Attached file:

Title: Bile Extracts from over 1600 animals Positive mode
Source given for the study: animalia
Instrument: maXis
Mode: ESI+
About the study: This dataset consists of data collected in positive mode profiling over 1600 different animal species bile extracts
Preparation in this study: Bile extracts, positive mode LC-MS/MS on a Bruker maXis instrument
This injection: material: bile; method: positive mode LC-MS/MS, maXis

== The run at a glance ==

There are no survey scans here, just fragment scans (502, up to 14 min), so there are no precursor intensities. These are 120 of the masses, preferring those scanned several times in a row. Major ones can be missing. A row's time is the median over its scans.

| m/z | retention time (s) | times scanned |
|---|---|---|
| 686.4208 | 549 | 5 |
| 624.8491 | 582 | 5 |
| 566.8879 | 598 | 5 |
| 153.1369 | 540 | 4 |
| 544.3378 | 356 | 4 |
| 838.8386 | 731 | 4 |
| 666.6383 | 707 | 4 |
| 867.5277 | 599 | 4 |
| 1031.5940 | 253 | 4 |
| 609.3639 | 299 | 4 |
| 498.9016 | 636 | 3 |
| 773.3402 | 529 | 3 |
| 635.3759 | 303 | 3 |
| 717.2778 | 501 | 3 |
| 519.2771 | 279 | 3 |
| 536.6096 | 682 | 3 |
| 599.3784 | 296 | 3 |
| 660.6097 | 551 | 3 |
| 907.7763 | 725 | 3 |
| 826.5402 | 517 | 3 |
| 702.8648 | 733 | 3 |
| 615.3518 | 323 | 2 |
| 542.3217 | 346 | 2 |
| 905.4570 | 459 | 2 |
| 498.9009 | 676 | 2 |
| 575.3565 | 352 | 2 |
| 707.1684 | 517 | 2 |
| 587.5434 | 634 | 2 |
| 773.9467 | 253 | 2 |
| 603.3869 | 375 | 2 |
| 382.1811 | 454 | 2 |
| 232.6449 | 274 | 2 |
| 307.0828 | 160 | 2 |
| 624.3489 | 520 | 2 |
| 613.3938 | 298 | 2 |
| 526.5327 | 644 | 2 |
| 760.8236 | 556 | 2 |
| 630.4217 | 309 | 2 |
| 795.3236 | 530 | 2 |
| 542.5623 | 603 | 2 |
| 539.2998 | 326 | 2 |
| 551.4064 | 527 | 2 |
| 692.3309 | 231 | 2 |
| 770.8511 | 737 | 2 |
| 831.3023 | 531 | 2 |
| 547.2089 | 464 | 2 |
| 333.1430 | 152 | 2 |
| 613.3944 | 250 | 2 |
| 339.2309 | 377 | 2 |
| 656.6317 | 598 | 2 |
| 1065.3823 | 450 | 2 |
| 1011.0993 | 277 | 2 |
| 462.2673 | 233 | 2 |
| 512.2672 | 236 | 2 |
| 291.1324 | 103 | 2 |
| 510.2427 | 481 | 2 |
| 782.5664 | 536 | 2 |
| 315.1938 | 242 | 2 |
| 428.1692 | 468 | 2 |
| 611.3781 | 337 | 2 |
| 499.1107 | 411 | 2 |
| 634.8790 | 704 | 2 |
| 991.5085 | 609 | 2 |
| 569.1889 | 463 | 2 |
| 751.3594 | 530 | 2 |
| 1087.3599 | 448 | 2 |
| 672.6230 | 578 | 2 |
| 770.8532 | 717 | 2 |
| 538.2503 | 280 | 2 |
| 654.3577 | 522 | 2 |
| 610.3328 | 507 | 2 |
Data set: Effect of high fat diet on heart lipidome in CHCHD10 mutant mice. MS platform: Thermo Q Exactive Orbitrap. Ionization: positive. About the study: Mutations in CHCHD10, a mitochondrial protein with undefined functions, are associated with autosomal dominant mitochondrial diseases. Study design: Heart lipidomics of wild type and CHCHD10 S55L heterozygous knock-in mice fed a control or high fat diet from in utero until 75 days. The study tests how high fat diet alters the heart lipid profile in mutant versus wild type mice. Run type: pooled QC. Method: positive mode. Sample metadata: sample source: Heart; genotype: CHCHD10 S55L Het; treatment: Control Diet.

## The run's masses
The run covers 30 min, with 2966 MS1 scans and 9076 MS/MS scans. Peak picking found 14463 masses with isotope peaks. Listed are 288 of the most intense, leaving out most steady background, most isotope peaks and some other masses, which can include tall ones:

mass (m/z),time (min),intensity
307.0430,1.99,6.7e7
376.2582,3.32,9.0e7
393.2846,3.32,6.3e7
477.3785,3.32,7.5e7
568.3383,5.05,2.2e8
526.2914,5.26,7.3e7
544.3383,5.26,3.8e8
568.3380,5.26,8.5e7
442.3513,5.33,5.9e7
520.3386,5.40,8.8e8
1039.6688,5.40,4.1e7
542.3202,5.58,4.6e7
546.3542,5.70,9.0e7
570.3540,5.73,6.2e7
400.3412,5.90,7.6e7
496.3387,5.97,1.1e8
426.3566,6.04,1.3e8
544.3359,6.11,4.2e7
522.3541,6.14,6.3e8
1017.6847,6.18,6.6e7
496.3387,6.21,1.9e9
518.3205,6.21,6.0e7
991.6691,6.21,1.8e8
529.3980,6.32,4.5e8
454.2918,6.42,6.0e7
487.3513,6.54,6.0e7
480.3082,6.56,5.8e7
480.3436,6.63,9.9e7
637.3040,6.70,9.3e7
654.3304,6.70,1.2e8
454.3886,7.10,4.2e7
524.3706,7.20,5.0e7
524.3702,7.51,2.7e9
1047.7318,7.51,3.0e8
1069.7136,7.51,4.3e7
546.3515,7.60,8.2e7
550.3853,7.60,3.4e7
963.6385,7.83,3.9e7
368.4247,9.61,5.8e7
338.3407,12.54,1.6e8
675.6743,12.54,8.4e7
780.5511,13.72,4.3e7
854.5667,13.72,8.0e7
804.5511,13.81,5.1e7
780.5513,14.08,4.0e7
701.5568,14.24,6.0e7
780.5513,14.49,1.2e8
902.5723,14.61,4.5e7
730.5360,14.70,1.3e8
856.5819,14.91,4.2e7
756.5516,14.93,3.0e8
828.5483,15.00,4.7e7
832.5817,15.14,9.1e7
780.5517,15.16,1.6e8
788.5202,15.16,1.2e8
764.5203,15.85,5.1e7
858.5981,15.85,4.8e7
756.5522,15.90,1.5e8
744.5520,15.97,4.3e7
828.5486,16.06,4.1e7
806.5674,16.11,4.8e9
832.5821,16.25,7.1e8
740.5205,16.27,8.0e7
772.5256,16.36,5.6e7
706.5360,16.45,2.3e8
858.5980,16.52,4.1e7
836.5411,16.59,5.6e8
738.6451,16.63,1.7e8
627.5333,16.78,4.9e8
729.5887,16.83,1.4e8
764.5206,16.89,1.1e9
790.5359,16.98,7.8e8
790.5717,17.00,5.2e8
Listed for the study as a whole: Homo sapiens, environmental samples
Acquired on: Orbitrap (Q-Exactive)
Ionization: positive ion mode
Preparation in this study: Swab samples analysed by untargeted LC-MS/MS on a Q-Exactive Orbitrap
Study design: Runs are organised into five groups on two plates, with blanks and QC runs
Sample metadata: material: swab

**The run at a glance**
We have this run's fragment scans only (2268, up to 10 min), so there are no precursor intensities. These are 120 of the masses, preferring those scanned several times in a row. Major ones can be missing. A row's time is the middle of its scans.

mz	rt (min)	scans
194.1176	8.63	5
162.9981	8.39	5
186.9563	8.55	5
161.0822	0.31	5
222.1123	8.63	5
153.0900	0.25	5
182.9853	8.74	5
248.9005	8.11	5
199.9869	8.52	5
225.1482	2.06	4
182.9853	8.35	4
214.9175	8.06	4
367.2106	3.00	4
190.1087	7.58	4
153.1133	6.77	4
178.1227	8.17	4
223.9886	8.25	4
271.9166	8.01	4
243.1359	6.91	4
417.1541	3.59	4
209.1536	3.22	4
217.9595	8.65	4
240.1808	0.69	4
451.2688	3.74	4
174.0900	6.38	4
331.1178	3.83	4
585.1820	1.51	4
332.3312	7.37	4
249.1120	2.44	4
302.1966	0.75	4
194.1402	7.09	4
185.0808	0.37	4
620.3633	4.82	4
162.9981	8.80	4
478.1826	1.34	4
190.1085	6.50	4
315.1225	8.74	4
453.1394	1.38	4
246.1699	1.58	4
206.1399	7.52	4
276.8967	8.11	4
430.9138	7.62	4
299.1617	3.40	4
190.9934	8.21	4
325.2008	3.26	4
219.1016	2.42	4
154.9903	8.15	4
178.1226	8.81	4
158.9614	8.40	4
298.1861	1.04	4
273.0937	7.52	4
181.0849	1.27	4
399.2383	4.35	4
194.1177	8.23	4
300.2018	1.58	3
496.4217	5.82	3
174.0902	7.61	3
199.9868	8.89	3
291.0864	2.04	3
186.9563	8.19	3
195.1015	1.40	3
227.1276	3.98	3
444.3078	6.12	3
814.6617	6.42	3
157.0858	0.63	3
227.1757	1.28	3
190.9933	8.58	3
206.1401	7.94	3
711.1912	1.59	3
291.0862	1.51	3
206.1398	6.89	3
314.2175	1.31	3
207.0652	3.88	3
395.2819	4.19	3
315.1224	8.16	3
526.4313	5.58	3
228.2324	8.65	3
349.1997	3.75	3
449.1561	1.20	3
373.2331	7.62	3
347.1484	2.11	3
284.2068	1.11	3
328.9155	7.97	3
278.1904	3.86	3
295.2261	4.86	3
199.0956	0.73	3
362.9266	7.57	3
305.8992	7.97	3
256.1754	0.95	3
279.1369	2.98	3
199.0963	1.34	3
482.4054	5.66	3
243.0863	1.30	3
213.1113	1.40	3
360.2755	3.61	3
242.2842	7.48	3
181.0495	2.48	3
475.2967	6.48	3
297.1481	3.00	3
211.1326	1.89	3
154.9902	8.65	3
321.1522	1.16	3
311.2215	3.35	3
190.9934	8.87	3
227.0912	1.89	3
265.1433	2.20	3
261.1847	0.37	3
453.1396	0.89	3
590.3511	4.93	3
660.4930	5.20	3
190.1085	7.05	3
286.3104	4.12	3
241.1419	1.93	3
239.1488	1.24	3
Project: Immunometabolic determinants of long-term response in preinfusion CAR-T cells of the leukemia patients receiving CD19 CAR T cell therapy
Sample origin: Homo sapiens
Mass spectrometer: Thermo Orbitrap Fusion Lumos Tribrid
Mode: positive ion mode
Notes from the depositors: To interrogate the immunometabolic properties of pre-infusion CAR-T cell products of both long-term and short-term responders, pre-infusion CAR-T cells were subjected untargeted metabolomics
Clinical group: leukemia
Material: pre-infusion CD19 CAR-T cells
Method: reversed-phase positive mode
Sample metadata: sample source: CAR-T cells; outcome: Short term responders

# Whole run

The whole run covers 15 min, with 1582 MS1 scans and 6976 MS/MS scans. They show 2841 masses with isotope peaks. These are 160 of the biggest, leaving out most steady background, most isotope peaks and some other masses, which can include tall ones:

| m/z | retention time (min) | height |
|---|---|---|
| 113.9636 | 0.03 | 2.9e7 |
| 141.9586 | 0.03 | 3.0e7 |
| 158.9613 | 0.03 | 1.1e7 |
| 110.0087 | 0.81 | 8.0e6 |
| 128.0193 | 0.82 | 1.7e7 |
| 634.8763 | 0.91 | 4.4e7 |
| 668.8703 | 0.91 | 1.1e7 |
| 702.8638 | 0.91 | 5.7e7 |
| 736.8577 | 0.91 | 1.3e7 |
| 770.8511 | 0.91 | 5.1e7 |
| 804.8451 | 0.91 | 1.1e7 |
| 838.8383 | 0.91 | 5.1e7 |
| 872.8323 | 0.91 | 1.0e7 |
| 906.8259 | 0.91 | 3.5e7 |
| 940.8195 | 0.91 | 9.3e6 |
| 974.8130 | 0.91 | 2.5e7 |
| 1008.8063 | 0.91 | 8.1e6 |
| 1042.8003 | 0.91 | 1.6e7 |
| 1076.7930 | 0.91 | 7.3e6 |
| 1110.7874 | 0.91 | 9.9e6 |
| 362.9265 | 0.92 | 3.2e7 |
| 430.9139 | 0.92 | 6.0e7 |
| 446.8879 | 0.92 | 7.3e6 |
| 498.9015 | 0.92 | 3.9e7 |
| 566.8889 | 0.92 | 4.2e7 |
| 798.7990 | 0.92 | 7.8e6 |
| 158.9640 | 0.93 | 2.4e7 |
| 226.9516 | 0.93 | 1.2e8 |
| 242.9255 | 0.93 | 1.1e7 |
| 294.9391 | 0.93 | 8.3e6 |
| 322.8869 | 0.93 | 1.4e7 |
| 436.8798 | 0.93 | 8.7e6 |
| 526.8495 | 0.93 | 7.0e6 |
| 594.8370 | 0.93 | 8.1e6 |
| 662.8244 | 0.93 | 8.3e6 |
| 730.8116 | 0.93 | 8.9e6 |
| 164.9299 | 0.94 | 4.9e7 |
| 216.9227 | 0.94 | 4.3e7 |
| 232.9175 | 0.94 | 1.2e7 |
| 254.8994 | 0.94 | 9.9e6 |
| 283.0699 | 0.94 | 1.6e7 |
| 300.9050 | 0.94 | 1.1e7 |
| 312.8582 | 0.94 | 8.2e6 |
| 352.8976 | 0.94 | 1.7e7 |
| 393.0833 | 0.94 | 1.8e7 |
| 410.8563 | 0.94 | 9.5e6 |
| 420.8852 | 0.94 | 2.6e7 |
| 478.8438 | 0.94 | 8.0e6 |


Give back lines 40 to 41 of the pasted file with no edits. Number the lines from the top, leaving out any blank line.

| 773.9467 | 253 | 2 |
| 603.3869 | 375 | 2 |